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College Funding: How Much Is Enough?

While we discussed some of our reasons for using 529 accounts for college savings in “8 Steps to Opening a Virginia 529 Account,” here we will focus on how much parents should aim to save in order to pay for tuition, room and board, and related fees and expenses at the time that their children reach college age.  The most significant factor in how much parents should save is their goal and expectations for college funding, e.g. whether they intend to fully fund or only partially fund college expenses, whether they expect to pay in-state, private, or community college tuition, etc.  However, another significant factor is how tuition inflation will compare to the investment returns of your college savings over time. 

b2ap3_thumbnail_college-funding_20150603-134136_1.jpgSavings Plans.  The following chart outlines what we have dubbed the Silver, Gold, and Platinum savings plans.  The Platinum represents saving to fully fund private college expenses (estimated at approximately $45k per year in today’s dollars), the Gold represents fully funding in-state college expenses ($24k per year in today’s dollars), and the Silver represents funding half of in-state expenses ($12k per year in today’s dollars).  For each plan, we indicate the approximate monthly savings needed, depending on the age of your child when you start saving.

Assumptions.  In conducting college savings analysis for our clients, we generally estimate that their college savings portfolio will earn investment returns slightly greater than the rate of tuition inflation.  However, the range given at the bottom of each box in the chart indicates how the necessary savings amount can vary if investment returns beat tuition inflation by a more significant margin or if tuition inflation actually exceeds investment returns during the relevant time frame (which is certainly possible, given the high rate of tuition inflation over the past four decades). 

Positive Impact of Cash Flow Savings.  While the numbers in this chart may be surprising (and possibly overwhelming or disheartening … we have kids, we know the feeling), it may be some consolation to consider the impact on your cash flow of having a child go to college.  Even prior to college, kids cost money.  Some of the costs that parents grow accustomed to paying out of their monthly cash flow (for kids’ food, education, activities, etc.) will now be covered by college expenses.  This is even more pronounced if you pay for private secondary school education.  Parents can generally expect to be able to pay for 5% to 20% of annual college expenses out of their regular cash flow, depending on how expensive their children’s activities and other needs were in high school and whether the child is attending an in-state or private college.  If parents are accustomed to paying for private high school tuition as well, the amount that they will likely be able to pay from monthly cash flow may rise to 50% or more of annual college expenses.  Therefore, the amount of necessary monthly savings from the chart above could be deflated by 5% to 50%, depending on your child’s pre-college expenses.  (We would encourage you to be conservative, however, in estimating this amount, since financial hardships, such as job loss or temporary disability, at an inopportune time could derail your plans to pay for a portion of college expenses out of cash flow.)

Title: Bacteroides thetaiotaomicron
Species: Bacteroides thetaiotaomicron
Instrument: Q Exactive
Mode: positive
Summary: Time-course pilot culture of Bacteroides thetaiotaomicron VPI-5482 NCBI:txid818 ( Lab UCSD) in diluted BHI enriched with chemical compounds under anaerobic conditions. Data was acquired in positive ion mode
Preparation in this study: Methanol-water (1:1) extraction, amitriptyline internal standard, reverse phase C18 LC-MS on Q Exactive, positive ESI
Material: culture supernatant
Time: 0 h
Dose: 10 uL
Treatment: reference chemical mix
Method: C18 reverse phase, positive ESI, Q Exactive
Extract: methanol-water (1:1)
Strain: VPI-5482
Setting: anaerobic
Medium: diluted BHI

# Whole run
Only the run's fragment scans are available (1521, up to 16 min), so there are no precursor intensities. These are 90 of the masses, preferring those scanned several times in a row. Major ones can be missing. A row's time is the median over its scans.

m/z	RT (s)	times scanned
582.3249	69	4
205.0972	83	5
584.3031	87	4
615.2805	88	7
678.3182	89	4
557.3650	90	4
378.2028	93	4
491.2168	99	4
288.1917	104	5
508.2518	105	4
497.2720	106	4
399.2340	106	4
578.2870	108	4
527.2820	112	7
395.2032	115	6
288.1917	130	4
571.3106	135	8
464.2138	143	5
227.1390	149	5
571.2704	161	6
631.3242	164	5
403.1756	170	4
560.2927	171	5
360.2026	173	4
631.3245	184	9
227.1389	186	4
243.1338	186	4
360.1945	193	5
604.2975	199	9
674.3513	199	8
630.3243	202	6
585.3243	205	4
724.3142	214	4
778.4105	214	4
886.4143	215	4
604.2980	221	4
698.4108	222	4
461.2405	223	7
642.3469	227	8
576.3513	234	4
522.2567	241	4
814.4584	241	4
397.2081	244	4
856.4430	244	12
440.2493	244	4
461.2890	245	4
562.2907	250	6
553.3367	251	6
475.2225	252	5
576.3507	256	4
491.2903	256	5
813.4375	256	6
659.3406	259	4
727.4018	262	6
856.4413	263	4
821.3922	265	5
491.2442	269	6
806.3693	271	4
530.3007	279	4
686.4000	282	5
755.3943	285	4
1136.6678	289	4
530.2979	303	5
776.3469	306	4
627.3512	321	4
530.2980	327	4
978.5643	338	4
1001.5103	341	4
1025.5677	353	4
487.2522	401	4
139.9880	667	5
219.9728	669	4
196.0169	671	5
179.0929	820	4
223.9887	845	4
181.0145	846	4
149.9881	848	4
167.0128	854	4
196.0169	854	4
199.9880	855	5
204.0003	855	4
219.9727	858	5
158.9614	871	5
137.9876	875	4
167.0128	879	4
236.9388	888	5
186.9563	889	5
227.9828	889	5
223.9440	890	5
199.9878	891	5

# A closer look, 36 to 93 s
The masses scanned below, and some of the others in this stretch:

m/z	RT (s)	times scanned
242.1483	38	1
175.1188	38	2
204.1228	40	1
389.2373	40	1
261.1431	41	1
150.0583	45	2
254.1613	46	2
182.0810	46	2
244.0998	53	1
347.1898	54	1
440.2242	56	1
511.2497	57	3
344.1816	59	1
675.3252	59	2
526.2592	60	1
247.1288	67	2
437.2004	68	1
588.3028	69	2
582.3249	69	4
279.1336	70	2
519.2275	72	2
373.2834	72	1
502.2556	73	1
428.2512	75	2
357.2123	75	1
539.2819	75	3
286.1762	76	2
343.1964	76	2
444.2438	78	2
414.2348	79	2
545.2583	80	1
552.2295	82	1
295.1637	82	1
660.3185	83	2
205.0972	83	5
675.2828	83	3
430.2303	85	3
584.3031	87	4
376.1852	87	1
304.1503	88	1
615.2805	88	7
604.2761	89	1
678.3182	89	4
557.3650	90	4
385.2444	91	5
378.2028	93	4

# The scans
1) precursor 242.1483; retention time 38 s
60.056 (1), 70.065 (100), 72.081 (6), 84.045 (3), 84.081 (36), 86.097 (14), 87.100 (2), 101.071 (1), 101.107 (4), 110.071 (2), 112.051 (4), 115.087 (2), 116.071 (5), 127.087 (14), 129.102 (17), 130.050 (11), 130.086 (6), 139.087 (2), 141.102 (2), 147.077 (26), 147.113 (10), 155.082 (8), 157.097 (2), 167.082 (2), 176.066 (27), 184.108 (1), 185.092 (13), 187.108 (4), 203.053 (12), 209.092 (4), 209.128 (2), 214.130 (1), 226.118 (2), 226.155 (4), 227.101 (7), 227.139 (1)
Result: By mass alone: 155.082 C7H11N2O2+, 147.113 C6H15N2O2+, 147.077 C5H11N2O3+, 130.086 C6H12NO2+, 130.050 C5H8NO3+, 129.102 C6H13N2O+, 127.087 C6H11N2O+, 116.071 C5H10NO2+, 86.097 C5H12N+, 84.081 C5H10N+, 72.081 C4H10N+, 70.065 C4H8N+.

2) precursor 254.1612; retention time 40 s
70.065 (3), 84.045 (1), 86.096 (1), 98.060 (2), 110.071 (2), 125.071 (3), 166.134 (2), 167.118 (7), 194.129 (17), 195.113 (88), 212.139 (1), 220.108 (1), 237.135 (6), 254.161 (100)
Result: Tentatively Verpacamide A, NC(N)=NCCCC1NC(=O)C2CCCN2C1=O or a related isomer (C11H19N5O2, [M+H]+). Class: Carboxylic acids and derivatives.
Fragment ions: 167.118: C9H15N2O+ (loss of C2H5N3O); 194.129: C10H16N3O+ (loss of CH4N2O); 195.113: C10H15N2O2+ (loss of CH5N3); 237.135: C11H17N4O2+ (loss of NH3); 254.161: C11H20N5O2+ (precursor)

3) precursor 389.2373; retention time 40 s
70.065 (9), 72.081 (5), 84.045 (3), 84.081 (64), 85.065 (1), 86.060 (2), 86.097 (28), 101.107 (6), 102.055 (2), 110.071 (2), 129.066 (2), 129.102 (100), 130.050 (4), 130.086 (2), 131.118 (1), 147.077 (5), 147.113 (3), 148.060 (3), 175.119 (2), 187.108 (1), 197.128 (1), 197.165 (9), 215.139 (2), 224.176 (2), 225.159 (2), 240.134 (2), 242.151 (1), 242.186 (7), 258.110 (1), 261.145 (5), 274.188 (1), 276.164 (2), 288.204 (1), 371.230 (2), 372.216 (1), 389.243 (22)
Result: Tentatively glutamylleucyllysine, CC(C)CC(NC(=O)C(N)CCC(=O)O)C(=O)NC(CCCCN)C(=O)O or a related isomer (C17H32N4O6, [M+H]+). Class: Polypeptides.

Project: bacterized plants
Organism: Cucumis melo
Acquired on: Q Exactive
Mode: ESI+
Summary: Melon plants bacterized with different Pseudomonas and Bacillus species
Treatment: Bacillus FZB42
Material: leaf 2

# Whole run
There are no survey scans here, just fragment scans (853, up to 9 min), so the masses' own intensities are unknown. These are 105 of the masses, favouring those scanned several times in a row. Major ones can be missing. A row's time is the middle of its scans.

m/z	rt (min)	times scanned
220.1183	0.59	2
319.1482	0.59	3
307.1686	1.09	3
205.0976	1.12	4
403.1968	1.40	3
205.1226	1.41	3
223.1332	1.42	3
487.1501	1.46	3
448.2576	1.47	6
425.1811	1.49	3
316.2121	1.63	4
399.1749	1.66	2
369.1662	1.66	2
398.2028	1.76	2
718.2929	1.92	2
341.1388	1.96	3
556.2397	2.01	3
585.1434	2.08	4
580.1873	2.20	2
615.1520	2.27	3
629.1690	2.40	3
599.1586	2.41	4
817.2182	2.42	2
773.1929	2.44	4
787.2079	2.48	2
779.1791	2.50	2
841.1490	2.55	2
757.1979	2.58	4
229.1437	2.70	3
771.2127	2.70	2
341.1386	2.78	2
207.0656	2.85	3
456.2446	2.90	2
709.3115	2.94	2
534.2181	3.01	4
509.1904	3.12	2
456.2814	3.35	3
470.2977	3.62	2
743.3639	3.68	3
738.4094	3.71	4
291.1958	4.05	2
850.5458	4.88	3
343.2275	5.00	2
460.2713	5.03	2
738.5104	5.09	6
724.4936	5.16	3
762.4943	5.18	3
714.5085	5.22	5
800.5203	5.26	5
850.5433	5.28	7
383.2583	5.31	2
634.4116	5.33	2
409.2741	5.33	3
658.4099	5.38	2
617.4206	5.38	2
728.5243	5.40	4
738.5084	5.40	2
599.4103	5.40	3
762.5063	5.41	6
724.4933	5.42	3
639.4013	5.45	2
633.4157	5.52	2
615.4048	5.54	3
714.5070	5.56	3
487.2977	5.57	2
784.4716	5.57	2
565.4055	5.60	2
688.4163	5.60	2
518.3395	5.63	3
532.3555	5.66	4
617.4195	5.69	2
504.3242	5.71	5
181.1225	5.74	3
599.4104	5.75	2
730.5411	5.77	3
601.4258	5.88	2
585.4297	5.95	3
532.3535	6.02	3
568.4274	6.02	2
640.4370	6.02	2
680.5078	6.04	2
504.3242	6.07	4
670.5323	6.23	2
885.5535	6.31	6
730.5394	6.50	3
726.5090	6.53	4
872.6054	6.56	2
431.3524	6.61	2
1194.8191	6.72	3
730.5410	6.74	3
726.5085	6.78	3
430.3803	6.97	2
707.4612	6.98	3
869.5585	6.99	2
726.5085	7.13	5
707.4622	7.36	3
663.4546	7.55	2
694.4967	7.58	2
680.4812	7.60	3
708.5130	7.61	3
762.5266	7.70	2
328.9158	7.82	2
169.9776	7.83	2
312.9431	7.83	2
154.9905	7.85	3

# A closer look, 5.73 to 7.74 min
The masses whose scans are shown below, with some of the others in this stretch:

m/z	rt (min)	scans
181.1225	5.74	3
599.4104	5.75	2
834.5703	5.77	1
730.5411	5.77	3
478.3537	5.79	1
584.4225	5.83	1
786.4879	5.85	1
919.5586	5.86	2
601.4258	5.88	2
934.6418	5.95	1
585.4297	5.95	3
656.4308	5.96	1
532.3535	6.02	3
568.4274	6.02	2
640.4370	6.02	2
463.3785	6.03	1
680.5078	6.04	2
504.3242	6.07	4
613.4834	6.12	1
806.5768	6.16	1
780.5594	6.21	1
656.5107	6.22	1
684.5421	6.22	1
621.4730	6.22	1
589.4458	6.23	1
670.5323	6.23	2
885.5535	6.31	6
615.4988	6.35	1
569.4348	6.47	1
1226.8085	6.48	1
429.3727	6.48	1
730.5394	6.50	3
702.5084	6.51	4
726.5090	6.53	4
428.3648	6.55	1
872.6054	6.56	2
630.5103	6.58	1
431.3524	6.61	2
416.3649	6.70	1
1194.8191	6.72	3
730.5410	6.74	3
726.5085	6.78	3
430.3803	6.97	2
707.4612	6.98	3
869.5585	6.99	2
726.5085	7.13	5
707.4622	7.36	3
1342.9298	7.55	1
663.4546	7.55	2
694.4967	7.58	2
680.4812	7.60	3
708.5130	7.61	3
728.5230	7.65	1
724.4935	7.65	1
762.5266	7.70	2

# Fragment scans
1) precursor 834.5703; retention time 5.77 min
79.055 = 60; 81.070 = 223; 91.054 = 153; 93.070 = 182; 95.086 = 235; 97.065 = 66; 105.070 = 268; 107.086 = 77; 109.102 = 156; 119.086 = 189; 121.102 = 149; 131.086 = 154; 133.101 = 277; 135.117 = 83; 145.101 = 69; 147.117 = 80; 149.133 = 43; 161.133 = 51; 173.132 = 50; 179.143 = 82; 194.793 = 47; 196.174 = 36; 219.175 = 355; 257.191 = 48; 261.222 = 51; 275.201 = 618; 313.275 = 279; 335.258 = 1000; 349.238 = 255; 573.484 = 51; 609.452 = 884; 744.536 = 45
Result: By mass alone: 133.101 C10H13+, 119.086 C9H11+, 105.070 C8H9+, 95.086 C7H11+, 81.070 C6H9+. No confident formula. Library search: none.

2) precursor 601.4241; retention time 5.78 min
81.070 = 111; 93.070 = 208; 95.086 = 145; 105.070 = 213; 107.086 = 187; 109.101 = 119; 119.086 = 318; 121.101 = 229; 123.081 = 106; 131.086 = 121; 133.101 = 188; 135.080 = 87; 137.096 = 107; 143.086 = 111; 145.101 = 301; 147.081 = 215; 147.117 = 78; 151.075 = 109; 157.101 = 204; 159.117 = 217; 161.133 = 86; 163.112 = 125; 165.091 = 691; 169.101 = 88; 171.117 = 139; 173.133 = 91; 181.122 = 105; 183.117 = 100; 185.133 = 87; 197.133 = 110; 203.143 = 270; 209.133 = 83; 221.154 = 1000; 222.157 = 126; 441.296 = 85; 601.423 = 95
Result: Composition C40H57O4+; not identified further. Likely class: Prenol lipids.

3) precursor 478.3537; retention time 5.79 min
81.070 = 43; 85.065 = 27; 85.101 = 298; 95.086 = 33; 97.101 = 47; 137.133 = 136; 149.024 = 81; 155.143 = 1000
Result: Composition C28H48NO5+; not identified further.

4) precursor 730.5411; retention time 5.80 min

As we mentioned in our last college savings article, the most important piece of advice we can give is that if you have not yet started saving for your children’s college education, start today.  Even if you start small, it will help establish the habit and give you the benefit of a longer timeframe in which your investment can grow, hopefully at a faster rate than college tuition does!

     
 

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